ESPN: History of the High Five

 

Podcast on Glenn Burke and his life from The Dollop.

The Founder of the Red Cross (Almost Died in Forgotten Poverty)

The intellectual founder of the International Committee of the Red Cross, Henri Dunant was an idealistic reformer to the end. So much so that he brought ruin onto himself. Not only did he isolate himself from his cofounders with his refusal to compromise on his vision of a neutral agency to care for all wounded soldiers, but his neglect of his own personal business left him bankrupt and deeply in debt.

He was booted off of the Committee by political rivals, socially isolated, bankrupt, and left home in disgrace to quickly be forgotten. While moving around Europe living on park benches and couch-surfing with friends, he advocated for disarmament, a world library, and an international court to settle disputes (and was an abolitionist and feminist). Meanwhile ending up living off the charity of family in a hospice in Heiden.

Luckily for Dunant, a journalist “rediscovered” him in that hospice, writing a piece on his life that restored Dunant’s place in the history books and earned him supporters across Europe. As a result of his efforts, he was one of the two first recipients of the Nobel Peace Price, though he never touched his prize winnings, and remained in Heidel in paranoia for the rest of his life. His last act was selfless, donating funds to keep a free bed in the hospital to always be open for someone too poor to afford it.

Photo By Time Life Pictures [Public domain], via Wikimedia Commons


An international congress for the ” complete and final abolition of the traffic in Negroes and the slave trade ” opened in London on 1 February 1875, on Dunant’s initiative. There followed years of wandering and utter poverty for Dunant: he travelled on foot in Alsace, Germany and Italy, living on charity and the hospitality of a few friends.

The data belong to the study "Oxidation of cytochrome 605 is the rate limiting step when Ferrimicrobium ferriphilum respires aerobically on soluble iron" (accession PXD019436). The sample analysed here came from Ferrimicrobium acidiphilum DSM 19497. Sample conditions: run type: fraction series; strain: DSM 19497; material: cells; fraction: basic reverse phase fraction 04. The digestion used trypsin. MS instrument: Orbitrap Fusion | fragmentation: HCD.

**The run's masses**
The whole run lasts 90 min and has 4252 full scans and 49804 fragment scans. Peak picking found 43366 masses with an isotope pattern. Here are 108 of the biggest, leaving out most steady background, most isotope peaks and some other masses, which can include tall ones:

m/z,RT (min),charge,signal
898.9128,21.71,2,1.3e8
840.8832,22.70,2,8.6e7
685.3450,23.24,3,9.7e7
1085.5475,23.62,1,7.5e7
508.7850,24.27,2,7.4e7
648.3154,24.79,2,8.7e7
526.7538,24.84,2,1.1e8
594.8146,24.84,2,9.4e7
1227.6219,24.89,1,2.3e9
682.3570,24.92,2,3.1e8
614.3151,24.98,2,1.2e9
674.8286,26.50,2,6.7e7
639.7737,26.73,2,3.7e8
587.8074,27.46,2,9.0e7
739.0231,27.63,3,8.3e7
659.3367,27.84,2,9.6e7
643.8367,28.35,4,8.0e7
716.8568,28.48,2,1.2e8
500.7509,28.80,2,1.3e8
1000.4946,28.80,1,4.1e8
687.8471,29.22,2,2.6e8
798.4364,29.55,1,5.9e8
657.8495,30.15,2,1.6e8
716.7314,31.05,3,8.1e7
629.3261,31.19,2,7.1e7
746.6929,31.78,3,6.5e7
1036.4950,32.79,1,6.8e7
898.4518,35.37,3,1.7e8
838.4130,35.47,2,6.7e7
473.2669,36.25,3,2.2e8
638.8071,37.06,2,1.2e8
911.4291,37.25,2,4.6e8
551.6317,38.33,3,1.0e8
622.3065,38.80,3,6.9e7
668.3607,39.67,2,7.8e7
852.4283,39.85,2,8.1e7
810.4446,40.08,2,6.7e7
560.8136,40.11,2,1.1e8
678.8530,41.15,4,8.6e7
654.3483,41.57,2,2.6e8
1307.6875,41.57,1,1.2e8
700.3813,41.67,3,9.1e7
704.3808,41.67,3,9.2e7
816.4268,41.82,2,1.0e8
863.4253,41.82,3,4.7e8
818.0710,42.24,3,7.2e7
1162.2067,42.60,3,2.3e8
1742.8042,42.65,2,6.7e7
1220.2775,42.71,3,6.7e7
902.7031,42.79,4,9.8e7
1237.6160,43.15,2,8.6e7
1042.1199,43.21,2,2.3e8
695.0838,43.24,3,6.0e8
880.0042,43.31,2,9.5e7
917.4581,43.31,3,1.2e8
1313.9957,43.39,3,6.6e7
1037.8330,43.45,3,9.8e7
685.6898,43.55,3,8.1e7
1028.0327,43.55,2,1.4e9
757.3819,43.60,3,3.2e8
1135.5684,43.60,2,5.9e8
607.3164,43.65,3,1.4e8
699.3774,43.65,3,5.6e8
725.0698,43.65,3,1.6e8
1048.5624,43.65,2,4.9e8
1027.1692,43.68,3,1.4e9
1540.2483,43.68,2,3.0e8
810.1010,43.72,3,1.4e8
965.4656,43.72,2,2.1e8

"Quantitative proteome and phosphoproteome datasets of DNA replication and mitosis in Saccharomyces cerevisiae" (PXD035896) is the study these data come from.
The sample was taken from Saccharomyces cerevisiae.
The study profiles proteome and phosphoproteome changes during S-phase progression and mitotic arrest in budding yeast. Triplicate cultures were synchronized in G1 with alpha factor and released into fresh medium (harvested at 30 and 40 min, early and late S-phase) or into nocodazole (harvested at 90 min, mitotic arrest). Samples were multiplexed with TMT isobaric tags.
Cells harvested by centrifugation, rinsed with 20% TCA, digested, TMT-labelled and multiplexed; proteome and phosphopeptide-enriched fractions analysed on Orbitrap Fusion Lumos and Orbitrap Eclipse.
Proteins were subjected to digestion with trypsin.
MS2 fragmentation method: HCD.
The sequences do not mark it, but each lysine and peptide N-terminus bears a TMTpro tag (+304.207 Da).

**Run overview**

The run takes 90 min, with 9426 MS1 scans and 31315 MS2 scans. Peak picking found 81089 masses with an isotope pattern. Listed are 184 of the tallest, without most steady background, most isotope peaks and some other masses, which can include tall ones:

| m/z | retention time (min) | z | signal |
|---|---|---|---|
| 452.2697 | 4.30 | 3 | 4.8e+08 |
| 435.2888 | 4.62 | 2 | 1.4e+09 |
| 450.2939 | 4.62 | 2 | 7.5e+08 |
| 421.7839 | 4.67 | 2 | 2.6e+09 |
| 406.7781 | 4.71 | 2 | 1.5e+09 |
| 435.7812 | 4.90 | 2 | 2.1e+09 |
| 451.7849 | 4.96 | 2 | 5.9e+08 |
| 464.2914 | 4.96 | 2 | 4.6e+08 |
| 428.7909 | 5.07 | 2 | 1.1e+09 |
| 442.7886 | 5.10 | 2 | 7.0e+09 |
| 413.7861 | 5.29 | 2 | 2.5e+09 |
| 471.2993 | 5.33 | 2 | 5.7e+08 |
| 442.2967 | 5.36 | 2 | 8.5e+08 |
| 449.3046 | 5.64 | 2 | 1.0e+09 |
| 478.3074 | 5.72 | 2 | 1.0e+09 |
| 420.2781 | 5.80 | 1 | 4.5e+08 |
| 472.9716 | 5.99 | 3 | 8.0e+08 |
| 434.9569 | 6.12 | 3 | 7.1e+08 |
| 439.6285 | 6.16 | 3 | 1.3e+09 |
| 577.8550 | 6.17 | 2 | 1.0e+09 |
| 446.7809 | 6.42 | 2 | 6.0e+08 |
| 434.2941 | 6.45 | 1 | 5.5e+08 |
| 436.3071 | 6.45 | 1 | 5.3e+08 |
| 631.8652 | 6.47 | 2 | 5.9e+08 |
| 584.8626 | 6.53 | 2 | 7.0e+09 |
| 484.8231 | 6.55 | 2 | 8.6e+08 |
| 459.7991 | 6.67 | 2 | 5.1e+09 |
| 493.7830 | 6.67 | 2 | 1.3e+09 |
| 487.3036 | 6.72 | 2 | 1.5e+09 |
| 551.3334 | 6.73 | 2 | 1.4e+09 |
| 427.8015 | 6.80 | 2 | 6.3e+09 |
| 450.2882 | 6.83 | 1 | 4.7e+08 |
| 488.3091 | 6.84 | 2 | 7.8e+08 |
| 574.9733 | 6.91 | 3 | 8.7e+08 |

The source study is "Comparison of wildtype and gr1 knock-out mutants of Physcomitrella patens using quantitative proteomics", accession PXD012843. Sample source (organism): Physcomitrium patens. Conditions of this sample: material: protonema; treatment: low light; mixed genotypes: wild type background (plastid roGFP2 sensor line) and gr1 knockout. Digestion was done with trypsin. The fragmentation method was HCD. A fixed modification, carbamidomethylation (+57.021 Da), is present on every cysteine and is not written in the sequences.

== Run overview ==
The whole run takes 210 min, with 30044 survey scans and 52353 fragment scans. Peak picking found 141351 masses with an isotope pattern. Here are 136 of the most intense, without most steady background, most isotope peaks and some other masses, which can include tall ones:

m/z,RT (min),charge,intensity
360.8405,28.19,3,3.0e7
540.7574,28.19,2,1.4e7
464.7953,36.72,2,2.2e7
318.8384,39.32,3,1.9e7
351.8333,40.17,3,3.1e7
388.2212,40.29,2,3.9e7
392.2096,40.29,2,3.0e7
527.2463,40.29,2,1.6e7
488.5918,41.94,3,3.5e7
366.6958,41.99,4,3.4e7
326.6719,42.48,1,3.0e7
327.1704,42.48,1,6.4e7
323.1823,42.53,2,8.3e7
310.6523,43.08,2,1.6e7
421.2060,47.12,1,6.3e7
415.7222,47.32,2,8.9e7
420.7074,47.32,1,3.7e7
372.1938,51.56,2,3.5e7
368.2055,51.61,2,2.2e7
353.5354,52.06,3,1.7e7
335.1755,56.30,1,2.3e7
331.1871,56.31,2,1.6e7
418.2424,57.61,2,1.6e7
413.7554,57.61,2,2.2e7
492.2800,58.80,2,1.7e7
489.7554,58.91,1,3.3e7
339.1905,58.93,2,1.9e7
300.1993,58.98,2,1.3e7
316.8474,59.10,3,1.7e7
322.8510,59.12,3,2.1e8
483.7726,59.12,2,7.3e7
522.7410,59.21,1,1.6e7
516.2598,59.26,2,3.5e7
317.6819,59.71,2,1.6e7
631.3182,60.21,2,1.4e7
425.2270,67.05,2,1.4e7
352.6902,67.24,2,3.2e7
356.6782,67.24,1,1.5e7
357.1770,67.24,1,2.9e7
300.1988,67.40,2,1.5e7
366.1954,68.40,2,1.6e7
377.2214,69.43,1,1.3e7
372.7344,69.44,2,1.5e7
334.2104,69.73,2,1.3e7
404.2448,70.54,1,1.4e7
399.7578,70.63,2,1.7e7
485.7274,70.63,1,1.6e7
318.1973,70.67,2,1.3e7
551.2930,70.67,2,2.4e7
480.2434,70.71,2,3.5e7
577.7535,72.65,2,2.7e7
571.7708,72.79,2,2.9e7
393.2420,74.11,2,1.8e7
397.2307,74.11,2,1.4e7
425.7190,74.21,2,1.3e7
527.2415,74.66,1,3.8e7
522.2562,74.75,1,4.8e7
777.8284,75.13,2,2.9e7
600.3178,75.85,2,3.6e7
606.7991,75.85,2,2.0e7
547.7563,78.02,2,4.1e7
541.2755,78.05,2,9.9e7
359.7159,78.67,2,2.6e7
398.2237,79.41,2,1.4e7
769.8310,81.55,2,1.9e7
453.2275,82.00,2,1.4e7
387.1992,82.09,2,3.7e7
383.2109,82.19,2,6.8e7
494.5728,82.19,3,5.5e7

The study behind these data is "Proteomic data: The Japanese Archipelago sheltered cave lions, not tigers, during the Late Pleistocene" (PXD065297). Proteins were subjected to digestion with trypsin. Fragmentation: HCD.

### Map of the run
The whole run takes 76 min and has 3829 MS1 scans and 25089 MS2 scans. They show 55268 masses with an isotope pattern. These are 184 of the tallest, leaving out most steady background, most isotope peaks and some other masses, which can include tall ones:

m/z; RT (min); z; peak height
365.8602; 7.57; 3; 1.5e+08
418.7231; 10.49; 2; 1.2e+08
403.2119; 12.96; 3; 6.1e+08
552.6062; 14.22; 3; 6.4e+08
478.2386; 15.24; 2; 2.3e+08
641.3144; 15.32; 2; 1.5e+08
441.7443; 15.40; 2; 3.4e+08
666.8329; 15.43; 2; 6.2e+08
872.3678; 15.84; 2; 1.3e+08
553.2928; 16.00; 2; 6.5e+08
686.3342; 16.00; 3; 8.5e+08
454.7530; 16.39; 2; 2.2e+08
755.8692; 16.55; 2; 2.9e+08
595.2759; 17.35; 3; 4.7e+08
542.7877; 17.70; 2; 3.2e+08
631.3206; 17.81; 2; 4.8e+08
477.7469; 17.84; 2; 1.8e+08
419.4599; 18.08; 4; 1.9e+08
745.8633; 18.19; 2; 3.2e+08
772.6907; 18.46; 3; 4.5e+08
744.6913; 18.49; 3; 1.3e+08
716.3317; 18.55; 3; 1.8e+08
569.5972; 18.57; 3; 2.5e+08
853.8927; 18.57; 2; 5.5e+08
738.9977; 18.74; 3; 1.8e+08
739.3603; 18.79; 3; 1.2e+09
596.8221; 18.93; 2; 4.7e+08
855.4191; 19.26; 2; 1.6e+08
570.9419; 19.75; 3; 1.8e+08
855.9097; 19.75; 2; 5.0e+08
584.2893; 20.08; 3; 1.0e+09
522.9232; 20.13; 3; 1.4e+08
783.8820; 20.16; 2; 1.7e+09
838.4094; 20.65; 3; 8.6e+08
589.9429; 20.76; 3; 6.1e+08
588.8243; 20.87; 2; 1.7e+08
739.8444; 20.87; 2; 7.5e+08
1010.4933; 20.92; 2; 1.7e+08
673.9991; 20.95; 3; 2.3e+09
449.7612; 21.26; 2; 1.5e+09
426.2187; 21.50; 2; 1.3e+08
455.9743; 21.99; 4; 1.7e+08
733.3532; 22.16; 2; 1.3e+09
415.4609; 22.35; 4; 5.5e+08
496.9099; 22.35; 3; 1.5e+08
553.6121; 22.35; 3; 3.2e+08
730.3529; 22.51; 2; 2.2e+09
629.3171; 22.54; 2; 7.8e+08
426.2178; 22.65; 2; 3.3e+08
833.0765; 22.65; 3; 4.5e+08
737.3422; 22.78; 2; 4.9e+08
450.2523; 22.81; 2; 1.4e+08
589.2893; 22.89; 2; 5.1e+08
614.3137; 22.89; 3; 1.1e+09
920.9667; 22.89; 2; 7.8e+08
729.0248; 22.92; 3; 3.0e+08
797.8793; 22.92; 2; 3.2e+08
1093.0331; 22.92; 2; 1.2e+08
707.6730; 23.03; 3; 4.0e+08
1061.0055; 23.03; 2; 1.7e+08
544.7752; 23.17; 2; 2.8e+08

Finally, in 1887, he ended up in the Swiss village of Heiden, overlooking Lake Constance, where he fell ill. He found refuge in the local hospice, and it was there that he was discovered in 1895 by a journalist, Georg Baumberger, who wrote an article about him which, within a few days, was reprinted in the press throughout Europe.
International Committee of the Red Cross

 

In September 1895, Georg Baumberger, the chief editor of the St. Gall newspaper Die Ostschweiz, wrote an article about the Red Cross founder, whom he had met and conversed with during a walk in Heiden a month earlier. The article entitled “Henri Dunant, the founder of the Red Cross”, appeared in the German Illustrated Magazine Über Land und Meer, and the article was soon reprinted in other publications throughout Europe. The article struck a chord, and he received renewed attention and support. 
Wikipedia

 

Congratulations, World. We’ve Almost Eliminated Poverty

The world is dominated by negative headlines. Single horrible events, like terrorist attacks or natural disasters. But, in the background, millions of people are making slow and steady progress making our world infinitely better than the world of our ancestors.